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Running an x86 app written in C# 2008 from a network drive fails RRS feed

  • Question

  • I have written a program in C# and compiled it for x86 because it uses Access 2007 drivers.  It uses the .Net Framework 3.5.  It installs fine on the network drive, but when we double-click it, we get a wait cursor for several seconds, then nothing.  No error message, no crash, nothing.  When I install it on a local drive on the same machine, it runs fine.  To the best of our knowledge, the user has full rights to run programs from the network drive.  All the appropriate DLLs are in the folder into which we installed it, and all files are present.  I have run Caspol to give full trust to this drive/directory.  This is not a click-once install; obviously I had to create a deployment package.
    Alpha Geek
    Wednesday, May 20, 2009 6:12 PM

Answers

All replies

  • That should IMO just work. Try to run your application from network under debugger and see what is happening. It will be probably something specific to your application.

    -Karel
    Wednesday, May 20, 2009 9:13 PM
    Moderator
  • I am confused when you say: "I install it on the same machine and run it locally"....

    Can you remote into the box and run the application locally from the other code?
    William Wegerson (www.OmegaCoder.Com )
    Wednesday, May 20, 2009 10:07 PM
    Moderator
  • Karel, I figured it would just work too.  The DLLs and such are in the directory on the network volume.  I'm not allowed to install development tools on a user's machine, so I can't do as you suggest.  I get no error message, nothing.

    OmegaMan, I'm running the app on the same machine.  What matters is whether I try to run it from a network drive/directory or a local one.  It doesn't work in the former case, and does work in the latter.  Even with the program installed on the C: drive, it still will not run from the O: drive.  It must be a permissions issue, but I cannot figure out what.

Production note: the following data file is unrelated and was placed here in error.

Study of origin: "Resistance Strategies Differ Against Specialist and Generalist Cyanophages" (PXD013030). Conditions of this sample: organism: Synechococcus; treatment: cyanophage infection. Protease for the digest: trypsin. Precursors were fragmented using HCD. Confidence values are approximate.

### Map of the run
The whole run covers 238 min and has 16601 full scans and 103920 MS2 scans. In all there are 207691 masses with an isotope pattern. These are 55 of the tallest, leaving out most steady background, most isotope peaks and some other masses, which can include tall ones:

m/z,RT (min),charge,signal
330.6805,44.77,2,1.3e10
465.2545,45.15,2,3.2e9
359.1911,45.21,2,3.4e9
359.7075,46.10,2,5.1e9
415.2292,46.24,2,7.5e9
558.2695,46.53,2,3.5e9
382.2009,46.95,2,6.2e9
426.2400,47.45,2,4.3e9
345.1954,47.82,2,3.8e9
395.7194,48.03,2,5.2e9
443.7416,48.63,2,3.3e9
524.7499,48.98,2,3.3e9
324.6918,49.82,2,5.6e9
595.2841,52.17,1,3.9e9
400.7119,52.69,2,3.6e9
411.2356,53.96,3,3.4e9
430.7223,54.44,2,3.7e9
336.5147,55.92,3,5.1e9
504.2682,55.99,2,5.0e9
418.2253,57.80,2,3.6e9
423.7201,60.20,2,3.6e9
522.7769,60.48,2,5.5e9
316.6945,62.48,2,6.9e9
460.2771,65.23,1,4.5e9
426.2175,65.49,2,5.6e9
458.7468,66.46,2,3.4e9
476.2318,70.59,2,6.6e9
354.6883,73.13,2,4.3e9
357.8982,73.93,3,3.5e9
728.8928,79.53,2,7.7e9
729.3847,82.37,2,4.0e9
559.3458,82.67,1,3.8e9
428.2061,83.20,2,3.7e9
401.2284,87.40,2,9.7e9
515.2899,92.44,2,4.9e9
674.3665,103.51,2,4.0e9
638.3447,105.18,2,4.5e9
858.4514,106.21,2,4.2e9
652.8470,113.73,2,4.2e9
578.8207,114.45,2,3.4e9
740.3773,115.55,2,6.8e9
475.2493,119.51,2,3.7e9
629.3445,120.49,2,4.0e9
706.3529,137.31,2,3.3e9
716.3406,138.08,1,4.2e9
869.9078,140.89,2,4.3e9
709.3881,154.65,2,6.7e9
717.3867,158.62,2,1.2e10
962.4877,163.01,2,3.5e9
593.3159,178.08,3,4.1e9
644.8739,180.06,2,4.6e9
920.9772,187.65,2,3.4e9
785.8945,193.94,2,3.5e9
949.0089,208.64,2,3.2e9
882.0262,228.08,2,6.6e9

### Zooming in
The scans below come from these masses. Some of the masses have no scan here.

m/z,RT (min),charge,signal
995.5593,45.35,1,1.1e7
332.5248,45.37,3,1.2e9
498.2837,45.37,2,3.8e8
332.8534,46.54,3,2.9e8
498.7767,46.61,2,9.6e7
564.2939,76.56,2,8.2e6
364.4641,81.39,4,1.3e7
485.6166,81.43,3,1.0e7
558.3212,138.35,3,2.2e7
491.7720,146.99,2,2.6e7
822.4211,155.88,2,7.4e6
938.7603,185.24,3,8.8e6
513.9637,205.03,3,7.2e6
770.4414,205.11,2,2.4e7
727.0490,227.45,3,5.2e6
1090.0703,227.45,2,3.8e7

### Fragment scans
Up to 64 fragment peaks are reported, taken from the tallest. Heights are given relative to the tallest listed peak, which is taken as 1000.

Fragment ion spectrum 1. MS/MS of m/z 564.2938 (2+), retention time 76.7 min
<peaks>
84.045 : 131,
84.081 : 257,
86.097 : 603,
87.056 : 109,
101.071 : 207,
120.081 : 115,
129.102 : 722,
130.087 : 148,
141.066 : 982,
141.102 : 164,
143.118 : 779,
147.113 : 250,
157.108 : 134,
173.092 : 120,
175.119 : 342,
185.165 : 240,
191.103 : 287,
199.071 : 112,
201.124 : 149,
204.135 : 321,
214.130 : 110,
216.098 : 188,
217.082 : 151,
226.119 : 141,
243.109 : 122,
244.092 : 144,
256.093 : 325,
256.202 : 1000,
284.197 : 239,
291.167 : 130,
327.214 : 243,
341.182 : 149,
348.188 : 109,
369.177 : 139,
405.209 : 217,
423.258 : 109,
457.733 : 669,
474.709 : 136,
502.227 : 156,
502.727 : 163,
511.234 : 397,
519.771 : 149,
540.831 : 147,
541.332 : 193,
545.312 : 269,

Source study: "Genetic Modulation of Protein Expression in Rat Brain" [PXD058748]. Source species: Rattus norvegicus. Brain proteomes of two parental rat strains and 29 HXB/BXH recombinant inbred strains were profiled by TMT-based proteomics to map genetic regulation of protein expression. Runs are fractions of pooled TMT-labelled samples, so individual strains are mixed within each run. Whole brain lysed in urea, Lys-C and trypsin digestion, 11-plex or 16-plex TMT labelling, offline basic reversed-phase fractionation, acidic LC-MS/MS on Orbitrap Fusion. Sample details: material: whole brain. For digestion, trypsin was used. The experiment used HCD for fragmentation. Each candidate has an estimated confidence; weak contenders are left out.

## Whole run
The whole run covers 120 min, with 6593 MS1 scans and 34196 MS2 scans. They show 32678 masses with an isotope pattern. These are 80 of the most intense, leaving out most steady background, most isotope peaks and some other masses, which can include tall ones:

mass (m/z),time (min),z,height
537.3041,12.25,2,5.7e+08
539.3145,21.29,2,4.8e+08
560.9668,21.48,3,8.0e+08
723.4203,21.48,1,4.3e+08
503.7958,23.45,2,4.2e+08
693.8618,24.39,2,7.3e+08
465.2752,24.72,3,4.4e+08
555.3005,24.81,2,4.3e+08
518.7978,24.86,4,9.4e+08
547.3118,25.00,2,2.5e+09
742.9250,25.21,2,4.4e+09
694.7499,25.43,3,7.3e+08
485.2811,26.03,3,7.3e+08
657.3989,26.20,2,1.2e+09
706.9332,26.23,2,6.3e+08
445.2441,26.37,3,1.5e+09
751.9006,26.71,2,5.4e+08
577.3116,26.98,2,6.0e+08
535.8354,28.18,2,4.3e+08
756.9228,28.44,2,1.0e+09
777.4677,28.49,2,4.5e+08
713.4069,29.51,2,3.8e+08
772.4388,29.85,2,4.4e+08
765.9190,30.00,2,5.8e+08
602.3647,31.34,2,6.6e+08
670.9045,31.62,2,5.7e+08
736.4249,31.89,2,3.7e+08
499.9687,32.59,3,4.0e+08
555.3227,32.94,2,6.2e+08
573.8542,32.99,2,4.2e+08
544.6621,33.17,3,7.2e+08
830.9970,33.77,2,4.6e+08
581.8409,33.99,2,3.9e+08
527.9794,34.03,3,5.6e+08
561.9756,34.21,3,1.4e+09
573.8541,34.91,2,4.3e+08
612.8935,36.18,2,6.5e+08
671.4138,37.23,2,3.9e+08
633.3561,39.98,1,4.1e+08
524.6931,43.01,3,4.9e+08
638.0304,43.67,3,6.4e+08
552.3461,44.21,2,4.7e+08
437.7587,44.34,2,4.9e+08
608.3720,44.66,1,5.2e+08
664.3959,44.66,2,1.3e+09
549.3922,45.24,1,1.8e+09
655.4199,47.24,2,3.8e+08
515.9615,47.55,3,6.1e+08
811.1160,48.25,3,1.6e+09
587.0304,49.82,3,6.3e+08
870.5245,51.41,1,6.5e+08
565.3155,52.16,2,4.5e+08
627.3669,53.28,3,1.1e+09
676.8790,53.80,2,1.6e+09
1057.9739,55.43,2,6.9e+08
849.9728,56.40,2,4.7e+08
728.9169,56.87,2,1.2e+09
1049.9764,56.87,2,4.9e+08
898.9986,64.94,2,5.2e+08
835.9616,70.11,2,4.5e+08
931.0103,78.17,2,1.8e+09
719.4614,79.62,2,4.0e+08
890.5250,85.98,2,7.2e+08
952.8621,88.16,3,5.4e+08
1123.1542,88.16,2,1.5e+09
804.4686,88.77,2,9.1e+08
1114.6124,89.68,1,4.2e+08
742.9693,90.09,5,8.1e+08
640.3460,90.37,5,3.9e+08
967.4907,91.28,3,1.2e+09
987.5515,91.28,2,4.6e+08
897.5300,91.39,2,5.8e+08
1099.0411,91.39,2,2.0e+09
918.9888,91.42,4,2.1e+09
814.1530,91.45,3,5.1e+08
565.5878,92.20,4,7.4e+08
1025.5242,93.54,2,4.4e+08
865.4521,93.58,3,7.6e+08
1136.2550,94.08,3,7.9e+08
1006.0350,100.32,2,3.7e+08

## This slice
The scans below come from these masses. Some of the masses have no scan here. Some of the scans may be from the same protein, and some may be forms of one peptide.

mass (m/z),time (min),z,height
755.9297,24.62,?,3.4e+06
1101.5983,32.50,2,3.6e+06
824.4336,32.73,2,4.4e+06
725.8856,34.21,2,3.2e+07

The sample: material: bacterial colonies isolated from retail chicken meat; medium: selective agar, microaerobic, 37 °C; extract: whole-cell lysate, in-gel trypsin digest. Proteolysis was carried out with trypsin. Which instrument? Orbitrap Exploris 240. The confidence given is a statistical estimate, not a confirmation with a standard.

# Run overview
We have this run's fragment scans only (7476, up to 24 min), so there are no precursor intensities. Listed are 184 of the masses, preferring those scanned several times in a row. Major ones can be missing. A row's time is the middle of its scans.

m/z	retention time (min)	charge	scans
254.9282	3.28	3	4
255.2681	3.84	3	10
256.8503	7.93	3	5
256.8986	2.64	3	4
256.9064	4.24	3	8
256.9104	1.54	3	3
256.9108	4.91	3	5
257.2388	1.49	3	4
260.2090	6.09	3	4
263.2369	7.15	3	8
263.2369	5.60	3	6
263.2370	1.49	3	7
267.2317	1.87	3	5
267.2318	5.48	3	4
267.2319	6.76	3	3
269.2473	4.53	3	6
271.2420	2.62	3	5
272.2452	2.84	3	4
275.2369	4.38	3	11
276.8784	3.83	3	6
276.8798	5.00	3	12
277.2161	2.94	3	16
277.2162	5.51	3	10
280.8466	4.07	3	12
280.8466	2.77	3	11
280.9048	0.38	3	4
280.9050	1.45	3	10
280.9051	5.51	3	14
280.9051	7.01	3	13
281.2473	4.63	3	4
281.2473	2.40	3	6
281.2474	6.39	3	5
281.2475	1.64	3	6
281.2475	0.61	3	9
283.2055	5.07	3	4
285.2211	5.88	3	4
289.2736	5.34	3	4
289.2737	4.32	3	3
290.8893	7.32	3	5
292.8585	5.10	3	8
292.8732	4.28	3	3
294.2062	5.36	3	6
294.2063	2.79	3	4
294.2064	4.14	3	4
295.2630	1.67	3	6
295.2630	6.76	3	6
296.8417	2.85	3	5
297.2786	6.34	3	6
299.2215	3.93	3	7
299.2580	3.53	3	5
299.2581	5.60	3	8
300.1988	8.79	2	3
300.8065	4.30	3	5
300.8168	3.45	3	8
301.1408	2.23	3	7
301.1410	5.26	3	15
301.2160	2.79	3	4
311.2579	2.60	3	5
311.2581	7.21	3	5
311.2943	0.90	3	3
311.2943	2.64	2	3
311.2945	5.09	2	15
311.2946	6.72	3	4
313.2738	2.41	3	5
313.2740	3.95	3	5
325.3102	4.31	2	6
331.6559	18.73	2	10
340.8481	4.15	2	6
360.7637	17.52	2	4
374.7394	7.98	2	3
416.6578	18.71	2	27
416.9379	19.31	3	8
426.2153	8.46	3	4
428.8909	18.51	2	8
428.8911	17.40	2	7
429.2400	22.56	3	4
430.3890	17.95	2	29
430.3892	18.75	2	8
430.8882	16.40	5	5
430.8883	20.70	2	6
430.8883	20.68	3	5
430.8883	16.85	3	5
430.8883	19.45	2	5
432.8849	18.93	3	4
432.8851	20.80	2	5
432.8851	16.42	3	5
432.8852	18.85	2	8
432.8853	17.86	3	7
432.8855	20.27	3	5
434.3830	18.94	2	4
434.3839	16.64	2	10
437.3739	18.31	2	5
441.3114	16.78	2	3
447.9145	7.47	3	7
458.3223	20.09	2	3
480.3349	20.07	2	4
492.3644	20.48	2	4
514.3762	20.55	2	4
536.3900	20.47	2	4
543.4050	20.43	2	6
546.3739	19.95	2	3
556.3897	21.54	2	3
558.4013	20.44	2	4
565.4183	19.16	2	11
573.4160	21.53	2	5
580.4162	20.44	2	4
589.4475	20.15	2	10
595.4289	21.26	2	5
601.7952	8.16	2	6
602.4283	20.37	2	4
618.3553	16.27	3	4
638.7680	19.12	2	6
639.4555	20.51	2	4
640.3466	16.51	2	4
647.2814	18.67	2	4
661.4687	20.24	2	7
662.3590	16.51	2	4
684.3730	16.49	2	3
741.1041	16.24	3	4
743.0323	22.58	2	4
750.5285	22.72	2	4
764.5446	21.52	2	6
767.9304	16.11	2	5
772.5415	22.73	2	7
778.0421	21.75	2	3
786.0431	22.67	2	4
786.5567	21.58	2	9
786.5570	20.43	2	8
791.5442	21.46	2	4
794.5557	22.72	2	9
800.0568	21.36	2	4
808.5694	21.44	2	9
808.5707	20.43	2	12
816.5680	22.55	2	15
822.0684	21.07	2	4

Thanks.  John
    Alpha Geek
    Thursday, May 21, 2009 1:39 AM
  • Use windbg debugger - it can run without installation, e.g. from a network. Or try to reproduce the same error on your testing machine(s). Hyper-V or other virtual machine manager might help you here.
    Without debugging there's not much to advice ... you can guess or you can hope that someone who faced this problem before will read your post.

    -Karel

    Thursday, May 21, 2009 1:43 AM
    Moderator
  • Have you got exception handling and logging code in your app? That should help identify where the problem is. e.g. putting a try / catch around your Main() method and adding an Application.ThreadException event handler, and on exception show a message / write to a file or the windows event log or similar.

    - Rory
    Friday, May 22, 2009 6:45 PM
  • You mentioned a dependency on Access 2007, so the first thing to check is if the user actually has MS Office.

    Other things to try/check:
    1) Sometimes, for top-level CLR exceptions, an event is written to the Application Event Log.
    2) Run the Assembly Binding Log Viewer (the managed equivalent of Depends; this is also self-contined, you can just copy it to the user's machine):
      http://msdn.microsoft.com/en-us/e74a18c4(vs.80).aspx

            -Steve

    P.S. I am looking forward to this day:
      http://blogs.msdn.com/shawnfa/archive/2009/05/21/security-policy-in-the-v4-clr.aspx
    Programming blog: http://nitoprograms.blogspot.com/
    I will be in Chicago for the WPF training: http://blogs.msdn.com/jaimer/archive/2009/04/01/announcing-the-using-wpf-to-build-lob-applications-training-tour.aspx
    • Marked as answer by Zhi-Xin Ye Wednesday, May 27, 2009 12:12 PM
    Friday, May 22, 2009 8:04 PM